Google Plus Posts Showing Up in SERPS: now to rank them

I’ve said this from the beginning: Google Plus needs the connection with search to succeed. And Bill Slawski already said it: posts and comments will start appearing in the Google Result Pages (SERPS). And they are.

Some posts are now showing up in the SERPS. They are not ‘ranking like crazy’ yet and they are far from perfect and it is not every post, but they are there. Should we start optimizing?

Maybe we should, at least for testing purposes. With Google losing Twitter as part of their realtime results Google+ posts are bound to become very important in Google’s social search efforts. “Shared by” will most probably be mostly filled by Google+ posts.

It is interesting to look at what makes a post appear in the SERPS and after that, what makes it rank.

Not every post will show up in the SERPS. There seem to be some rules about this, as for example suggested here. I found this post of mine to be ranking in the SERPS:

Keep in mind, this is a personalized result, also because I am logged in to Google, and it is on a very specific search term. But the post can also be found when not logged in, so personalized here means higher rankings. Some of my friends can also see the result. Others don’t so it is not yet clear how this affects other peoples search results. The most important part: it is in there.

From what we  can see it seems as if elements from the post could be important, remember this is all speculation:

The content in there is off course very important. Even though this post is not that long it seems obvious that there should be enough content in there to make it rank. And the content should be unique.

How would Google determine which post is important and which one isn’t. My guess (a guess, so not a fact AT ALL) is that comments matter. The more comments, the more engagement and the more attention it gets, the more visible it becomes to Google.

Same goes for shares on Google Plus: the more shares the more people seem to like the post, the more important it will be.

Maybe the number of friends can be a metric, if not at least you have more possible friends to share or comment on your post.

Title doesn’t matter
Something remarkable is that the title doesn’t seem to matter. It just says “Post by Bas van den Beld – Google”. Which is not very “Google-like”. You would think that the title would be a bit nicer. Then again, you are not giving Google a title so what else could Google do? Maybe go with the first sentence, but other than that…

Big deal?

So is this a big deal? Well not yet, but it is a first step. If posts are in there it means that they can rank, sooner or later they will, as long as the content is right.

Share your thoughts!

Bas van den Beld

About Bas van den Beld

Bas van den Beld is an award winning Digital Marketing consultant, trainer and speaker. He is the founder of State of Digital and helps companies develop solid marketing strategies.

17 thoughts on “Google Plus Posts Showing Up in SERPS: now to rank them

  1. Great Post, it seems likely to me that as with the Facebook revolution for business’s Google+ will become a HOT topic for businesses and their efforts to obtain a higher ranking, however from a business point of view it seems as there will be another channel to work with and the question will be where will it all end?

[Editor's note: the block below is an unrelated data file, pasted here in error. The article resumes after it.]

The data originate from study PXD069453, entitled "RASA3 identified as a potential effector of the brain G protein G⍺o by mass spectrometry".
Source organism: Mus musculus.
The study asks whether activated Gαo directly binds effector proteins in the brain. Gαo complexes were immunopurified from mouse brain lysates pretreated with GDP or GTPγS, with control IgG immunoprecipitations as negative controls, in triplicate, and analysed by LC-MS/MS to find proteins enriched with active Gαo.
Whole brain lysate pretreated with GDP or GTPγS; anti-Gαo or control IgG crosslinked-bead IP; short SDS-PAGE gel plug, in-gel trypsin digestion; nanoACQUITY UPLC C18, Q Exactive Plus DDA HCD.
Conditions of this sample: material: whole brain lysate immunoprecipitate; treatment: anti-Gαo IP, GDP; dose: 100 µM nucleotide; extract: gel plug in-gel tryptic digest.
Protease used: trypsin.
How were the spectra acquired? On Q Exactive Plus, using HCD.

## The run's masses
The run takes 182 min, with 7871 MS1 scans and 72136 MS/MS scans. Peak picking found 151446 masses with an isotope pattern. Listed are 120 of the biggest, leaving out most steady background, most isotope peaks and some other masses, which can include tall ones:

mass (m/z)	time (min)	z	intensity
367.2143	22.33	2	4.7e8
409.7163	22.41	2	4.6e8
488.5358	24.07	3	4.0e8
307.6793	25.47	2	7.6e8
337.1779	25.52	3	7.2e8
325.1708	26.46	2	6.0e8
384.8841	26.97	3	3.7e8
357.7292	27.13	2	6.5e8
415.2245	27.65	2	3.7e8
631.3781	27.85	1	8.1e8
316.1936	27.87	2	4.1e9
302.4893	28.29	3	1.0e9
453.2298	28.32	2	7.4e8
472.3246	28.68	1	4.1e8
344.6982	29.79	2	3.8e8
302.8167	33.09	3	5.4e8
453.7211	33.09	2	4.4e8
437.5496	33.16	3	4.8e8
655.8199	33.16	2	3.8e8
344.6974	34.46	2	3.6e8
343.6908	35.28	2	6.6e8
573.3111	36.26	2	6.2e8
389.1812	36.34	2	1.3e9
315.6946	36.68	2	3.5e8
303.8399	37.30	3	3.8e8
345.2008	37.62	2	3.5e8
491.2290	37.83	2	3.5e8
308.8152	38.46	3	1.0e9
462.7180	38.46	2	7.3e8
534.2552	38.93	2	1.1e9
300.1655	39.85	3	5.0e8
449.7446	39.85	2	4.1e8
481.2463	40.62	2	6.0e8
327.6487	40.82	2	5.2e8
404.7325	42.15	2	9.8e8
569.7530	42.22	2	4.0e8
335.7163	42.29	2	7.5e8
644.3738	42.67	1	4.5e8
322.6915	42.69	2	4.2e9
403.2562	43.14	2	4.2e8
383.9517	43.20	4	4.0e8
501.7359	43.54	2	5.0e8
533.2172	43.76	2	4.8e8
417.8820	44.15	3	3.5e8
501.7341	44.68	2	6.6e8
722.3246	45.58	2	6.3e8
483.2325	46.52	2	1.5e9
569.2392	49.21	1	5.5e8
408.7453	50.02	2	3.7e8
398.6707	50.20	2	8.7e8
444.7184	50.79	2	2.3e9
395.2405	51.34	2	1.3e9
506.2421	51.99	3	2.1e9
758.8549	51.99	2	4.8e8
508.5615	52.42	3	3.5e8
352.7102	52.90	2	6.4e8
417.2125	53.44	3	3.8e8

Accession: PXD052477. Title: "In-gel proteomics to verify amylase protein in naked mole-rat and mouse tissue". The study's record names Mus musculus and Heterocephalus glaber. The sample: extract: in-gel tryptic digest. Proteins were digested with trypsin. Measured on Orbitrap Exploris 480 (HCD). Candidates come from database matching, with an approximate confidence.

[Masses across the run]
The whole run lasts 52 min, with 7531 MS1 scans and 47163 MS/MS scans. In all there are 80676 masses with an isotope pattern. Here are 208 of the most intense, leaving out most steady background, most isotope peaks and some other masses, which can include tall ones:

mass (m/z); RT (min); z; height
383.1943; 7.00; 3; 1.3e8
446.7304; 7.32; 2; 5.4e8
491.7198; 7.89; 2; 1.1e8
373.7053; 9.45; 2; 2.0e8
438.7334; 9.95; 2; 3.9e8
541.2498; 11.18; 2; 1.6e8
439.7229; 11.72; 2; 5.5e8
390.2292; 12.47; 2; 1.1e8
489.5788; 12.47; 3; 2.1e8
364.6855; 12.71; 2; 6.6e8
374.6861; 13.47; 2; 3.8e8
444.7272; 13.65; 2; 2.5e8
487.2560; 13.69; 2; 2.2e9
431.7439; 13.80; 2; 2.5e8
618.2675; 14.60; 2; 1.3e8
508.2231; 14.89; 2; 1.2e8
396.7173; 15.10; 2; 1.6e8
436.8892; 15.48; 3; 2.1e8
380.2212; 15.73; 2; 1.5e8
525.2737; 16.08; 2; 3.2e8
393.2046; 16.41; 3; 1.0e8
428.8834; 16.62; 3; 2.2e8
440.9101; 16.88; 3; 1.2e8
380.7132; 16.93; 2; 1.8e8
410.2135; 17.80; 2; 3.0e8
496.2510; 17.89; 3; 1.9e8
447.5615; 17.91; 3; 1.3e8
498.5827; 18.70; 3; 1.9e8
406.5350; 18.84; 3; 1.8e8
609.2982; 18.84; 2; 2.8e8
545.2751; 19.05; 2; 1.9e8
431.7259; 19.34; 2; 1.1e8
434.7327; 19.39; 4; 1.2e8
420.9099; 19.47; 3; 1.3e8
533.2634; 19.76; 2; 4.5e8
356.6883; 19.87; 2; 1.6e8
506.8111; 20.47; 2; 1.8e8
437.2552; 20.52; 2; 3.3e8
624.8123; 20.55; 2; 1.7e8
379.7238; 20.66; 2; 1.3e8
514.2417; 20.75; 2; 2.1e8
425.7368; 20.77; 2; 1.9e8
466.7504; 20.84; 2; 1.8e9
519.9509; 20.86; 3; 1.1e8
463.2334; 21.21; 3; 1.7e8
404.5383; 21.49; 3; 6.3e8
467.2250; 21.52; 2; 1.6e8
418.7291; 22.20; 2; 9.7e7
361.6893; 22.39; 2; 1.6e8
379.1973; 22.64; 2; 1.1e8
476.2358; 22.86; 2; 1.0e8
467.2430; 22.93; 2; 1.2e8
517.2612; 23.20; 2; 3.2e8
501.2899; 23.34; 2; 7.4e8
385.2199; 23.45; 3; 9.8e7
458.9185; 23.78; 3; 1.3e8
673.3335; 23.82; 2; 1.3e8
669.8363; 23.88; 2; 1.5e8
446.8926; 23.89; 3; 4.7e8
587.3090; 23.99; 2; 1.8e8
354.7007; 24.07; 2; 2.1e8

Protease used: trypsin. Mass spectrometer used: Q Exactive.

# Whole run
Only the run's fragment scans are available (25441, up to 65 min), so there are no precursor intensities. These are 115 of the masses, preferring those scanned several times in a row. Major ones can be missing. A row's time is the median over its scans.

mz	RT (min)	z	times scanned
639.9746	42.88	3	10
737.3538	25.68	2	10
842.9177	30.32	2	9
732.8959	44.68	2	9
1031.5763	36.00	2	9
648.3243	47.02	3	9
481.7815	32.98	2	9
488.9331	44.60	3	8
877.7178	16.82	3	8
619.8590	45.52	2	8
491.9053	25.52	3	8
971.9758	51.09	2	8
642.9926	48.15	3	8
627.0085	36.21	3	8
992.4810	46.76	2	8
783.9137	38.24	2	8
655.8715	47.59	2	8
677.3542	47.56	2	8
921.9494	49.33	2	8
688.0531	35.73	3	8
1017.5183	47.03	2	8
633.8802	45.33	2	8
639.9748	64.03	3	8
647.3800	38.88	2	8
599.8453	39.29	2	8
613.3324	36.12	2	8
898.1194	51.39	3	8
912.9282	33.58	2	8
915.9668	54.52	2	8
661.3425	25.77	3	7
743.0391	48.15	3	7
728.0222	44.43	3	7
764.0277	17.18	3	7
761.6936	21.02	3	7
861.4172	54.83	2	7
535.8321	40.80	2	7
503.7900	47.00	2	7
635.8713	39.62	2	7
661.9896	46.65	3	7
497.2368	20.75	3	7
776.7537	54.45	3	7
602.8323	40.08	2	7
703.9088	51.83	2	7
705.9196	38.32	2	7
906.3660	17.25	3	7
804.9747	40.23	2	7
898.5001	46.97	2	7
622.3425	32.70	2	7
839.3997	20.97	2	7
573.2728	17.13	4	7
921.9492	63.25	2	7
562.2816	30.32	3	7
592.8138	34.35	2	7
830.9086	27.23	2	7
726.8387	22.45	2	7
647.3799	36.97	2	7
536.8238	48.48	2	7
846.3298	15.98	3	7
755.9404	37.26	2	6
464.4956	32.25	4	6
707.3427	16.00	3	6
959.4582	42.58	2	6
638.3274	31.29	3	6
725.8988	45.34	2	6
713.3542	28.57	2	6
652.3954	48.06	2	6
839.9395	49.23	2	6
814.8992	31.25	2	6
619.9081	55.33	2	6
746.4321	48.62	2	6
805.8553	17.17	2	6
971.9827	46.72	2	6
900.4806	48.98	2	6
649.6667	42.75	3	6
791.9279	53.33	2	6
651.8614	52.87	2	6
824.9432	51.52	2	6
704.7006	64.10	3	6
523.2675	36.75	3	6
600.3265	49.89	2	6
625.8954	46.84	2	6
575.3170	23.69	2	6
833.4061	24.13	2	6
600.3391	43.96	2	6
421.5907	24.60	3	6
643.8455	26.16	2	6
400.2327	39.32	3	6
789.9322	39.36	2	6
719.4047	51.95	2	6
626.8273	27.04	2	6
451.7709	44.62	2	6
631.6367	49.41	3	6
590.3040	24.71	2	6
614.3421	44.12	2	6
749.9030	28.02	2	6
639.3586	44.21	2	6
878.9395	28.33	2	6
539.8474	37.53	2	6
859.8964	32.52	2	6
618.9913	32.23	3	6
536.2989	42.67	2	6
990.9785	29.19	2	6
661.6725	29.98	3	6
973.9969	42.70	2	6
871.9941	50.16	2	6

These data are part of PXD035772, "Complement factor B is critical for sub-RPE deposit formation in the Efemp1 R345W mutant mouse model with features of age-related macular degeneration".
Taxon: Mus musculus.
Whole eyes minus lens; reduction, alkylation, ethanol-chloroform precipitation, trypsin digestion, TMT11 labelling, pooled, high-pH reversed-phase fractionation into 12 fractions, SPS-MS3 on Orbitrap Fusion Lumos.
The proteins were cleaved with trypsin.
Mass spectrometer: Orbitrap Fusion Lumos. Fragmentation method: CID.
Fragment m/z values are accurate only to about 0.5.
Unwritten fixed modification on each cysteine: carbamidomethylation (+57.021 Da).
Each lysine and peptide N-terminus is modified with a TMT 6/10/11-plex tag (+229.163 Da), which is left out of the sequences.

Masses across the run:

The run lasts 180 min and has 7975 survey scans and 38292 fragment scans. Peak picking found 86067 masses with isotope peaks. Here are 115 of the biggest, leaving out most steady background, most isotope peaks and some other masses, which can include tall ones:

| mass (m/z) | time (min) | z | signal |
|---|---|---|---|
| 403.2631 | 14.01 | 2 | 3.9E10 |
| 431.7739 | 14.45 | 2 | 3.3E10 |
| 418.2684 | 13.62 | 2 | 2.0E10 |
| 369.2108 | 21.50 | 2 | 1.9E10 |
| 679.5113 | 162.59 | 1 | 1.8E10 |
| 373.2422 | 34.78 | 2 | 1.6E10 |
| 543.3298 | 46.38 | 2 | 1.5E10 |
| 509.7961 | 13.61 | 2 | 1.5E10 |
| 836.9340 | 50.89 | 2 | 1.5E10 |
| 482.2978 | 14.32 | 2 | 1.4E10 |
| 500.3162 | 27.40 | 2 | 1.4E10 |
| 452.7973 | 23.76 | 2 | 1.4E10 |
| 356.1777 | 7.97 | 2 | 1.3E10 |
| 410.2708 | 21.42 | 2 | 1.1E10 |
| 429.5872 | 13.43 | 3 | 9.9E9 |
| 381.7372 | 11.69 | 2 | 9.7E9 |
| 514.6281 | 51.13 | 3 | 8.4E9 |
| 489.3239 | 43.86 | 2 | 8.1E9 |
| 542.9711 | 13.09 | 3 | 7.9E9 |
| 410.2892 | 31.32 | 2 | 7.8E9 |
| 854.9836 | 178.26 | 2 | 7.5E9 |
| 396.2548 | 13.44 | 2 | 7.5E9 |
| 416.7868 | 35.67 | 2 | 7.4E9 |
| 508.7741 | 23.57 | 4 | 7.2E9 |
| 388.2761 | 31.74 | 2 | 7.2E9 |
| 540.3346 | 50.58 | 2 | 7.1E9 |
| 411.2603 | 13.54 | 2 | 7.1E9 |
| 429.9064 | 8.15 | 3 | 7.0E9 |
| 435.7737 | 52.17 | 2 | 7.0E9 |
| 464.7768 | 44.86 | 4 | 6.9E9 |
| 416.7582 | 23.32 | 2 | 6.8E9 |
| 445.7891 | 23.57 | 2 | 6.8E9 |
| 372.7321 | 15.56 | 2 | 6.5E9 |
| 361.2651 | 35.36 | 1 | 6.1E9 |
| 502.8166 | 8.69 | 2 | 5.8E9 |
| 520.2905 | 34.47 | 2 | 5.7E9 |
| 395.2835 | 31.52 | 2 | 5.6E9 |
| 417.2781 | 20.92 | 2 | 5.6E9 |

I will keeping a close eye on Google+ and lets see if it is the ‘Golden Goose’ for companies struggling with their natural listing on Google SERPS.

    Thanks to Bas van den Beld for a great update on this.

  2. Nice find, Bas, and very interesting observation about the title! This shows they are looking at the content closely.

    Did you notice how long it was before this indexed and showed for this specific query? Maybe real-time search is back, or near real-time, but via Google Plus instead.

  3. good write-up Bas. given your interest in this area, and in how social search will evolve to truly impact core search, vs just UGC, you might want to take a look at my company, HeyStaks. we are a venture backed social search company that does exactly this, via browser apps and mobile apps. one can collaborate, yet anonymously, with peers of like minded interest, to get more personalized results. you dont have to overtly “like” or “+” something, and identity is kept anonymous. all of the sausage making re content and individual relevance and reputation in order to determine community results recommendations happens in the background. on the browser you see this content right at the top of your SERP, integrated. on the mobile, you get community recommendations, then algo results from the 3 main search sources – 1-stop search on mobile.

  4. this is bad, very bad move from Google. It will kill Google+ itself. People are more than likely to open a few accounts and spam it, or beg people to share for no reason.

  5. When you search for posts on google, do you need to follow/encircle the person for their posts to show up? Basically will you be about to find +posts from people outside your circles?

    From an advertiser POV, we’re seeing this new social search field develop and it’s still somewhat revolved around content strategy -> engagement. How else can you utilize social, from Google’s perspective, for companies?

  6. Very interesting, we were just playing around with Google Plus and wanted to know if the comments end up in the SERPS and your article has answered that for us. Thanks.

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